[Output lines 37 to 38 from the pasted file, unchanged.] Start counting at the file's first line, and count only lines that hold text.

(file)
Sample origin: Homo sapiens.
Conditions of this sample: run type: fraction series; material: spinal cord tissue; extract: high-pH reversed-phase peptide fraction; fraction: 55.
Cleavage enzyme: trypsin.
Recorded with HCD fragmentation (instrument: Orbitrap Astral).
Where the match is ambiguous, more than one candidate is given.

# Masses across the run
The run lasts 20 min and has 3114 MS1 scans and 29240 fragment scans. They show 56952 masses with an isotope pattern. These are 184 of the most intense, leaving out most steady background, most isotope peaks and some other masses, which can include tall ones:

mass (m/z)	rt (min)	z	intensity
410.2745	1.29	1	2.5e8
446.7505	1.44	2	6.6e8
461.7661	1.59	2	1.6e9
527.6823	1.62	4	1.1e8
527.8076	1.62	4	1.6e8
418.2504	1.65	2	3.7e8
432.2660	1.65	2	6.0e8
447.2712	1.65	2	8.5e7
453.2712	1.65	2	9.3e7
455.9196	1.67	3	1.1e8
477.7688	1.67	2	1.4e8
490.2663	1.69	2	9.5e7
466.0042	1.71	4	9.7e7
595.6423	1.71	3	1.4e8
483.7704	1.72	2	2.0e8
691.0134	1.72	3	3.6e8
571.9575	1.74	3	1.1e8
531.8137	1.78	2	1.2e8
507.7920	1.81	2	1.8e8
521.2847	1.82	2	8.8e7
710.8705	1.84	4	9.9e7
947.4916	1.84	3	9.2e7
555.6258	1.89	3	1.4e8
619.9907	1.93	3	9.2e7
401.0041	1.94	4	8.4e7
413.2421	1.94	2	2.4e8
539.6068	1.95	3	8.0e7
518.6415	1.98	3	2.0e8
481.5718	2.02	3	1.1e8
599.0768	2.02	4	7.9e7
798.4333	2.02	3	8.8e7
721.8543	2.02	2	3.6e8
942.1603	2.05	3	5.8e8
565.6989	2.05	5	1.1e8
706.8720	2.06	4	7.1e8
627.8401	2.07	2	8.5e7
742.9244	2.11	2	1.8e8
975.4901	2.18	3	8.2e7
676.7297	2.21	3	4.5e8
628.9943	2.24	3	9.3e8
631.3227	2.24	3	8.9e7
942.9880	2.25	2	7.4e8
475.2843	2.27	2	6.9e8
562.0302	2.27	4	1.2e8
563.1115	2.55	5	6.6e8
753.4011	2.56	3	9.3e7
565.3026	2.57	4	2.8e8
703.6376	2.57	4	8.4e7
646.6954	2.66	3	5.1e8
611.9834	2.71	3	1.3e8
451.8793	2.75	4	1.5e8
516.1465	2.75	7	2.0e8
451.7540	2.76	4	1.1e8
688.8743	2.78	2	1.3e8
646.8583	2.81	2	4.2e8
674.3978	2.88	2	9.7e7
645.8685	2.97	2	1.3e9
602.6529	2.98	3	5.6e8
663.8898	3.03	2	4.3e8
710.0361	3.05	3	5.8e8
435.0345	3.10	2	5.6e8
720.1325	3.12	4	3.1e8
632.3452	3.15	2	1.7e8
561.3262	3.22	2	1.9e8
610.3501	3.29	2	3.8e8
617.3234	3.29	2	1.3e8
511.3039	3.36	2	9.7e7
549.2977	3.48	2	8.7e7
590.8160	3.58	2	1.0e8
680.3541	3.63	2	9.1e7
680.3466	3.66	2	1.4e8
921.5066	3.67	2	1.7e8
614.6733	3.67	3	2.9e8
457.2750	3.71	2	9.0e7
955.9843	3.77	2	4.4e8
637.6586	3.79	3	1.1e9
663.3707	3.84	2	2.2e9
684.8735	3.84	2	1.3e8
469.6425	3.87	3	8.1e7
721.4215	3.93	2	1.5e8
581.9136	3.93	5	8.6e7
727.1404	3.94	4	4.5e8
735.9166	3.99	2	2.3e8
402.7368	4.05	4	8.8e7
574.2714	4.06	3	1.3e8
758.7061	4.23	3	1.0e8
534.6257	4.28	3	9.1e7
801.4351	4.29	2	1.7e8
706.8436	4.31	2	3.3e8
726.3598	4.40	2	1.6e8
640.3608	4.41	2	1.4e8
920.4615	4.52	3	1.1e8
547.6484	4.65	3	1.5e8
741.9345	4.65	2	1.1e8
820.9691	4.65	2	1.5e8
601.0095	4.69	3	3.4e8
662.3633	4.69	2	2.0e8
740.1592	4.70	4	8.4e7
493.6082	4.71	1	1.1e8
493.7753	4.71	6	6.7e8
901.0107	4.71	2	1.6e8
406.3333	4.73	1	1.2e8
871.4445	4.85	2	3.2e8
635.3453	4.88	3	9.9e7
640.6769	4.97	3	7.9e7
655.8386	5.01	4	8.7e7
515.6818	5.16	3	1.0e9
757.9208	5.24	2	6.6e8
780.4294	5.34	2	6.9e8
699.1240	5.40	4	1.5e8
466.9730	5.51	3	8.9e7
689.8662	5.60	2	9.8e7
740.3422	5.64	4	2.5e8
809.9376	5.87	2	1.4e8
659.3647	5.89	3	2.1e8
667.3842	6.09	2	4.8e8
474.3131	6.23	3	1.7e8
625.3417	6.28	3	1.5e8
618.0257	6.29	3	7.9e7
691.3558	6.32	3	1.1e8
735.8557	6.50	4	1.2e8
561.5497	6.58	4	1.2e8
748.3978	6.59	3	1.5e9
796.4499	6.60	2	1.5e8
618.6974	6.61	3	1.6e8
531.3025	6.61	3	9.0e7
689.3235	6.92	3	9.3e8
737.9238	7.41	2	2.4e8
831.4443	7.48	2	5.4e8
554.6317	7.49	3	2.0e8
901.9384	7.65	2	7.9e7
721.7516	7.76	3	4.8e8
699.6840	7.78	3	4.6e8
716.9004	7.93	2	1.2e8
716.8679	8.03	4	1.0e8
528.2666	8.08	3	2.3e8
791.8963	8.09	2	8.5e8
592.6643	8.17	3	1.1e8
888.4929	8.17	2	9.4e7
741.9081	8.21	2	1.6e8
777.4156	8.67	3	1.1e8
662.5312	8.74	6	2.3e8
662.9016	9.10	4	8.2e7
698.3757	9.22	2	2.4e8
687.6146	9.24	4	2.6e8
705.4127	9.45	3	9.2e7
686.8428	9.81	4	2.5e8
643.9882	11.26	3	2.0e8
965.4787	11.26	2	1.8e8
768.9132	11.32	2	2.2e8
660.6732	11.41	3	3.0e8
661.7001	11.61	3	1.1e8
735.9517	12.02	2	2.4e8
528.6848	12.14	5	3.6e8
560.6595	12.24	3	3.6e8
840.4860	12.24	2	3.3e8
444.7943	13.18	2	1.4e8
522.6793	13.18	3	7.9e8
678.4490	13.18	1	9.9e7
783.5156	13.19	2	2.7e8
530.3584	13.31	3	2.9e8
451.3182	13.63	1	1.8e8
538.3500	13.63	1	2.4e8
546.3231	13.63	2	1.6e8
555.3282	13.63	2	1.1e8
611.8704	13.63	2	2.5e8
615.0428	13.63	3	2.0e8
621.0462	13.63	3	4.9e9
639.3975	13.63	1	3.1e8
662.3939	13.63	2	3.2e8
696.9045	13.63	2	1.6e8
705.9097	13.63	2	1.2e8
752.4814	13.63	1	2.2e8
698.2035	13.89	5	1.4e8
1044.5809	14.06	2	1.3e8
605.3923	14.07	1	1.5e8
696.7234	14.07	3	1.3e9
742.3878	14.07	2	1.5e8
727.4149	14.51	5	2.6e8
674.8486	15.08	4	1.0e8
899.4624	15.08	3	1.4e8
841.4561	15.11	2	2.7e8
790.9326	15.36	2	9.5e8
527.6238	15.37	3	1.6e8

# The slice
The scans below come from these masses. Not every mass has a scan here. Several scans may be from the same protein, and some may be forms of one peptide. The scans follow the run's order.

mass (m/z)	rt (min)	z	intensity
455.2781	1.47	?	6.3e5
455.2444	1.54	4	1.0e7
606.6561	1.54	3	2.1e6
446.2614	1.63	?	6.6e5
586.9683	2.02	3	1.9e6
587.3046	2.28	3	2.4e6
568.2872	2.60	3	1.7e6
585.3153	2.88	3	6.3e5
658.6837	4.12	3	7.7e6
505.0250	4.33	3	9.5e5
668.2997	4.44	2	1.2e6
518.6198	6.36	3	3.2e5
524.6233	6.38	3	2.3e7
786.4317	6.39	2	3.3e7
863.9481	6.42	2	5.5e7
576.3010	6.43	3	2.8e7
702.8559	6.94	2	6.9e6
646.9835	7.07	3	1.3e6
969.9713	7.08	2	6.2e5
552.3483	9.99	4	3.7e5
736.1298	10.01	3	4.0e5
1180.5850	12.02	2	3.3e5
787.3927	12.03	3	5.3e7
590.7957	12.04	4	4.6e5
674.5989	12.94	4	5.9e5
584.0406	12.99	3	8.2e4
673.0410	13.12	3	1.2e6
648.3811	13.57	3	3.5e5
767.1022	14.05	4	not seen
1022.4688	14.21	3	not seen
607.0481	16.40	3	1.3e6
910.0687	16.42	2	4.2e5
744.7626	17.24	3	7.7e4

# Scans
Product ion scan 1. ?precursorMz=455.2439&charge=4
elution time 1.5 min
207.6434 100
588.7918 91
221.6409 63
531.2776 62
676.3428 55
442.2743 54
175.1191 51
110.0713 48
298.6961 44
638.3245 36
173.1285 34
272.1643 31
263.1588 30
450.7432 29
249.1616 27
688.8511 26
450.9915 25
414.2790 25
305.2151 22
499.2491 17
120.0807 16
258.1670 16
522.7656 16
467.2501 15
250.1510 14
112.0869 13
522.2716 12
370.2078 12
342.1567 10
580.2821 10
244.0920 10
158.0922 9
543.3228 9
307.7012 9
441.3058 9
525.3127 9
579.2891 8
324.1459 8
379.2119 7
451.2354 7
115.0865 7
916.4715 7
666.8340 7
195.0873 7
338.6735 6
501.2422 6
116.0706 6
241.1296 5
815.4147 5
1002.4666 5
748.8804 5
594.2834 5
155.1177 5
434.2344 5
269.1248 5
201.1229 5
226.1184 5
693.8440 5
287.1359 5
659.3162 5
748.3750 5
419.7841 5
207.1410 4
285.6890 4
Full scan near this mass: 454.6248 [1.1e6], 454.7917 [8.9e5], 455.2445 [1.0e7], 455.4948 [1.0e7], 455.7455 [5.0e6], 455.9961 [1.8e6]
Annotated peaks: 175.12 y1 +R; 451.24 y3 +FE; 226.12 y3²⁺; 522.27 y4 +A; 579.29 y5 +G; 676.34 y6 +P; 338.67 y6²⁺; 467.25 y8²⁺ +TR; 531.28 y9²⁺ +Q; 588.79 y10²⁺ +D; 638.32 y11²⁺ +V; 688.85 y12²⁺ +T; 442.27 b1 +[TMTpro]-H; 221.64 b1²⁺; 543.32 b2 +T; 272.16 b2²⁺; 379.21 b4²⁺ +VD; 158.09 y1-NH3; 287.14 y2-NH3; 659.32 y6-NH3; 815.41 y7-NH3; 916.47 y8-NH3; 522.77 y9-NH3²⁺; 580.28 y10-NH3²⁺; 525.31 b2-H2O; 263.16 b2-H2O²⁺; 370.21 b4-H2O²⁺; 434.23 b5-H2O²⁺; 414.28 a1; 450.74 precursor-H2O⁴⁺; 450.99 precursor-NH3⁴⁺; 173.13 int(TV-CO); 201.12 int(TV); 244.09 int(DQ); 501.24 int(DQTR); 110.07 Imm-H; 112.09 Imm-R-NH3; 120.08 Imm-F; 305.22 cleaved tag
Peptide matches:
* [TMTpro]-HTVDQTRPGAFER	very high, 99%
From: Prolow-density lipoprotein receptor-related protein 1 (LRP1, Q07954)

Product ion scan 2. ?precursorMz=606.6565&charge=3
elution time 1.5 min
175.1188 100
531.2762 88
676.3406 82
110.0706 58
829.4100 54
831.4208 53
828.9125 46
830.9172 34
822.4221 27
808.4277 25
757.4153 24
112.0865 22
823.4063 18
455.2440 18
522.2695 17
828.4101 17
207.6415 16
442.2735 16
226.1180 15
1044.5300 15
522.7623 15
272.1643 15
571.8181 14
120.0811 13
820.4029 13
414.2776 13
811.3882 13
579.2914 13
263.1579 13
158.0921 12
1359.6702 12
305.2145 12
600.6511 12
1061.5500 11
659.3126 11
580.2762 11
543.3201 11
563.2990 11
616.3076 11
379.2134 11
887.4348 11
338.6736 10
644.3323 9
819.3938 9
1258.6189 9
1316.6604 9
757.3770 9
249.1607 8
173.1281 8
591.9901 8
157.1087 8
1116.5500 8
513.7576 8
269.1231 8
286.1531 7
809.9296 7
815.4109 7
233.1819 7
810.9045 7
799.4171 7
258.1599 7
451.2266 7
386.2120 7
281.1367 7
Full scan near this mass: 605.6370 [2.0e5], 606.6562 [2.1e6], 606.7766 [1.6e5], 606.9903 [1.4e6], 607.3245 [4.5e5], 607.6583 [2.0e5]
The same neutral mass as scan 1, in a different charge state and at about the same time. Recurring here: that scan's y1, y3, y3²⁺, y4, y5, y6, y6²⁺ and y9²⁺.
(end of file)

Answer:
481.5718	2.02	3	1.1e8
599.0768	2.02	4	7.9e7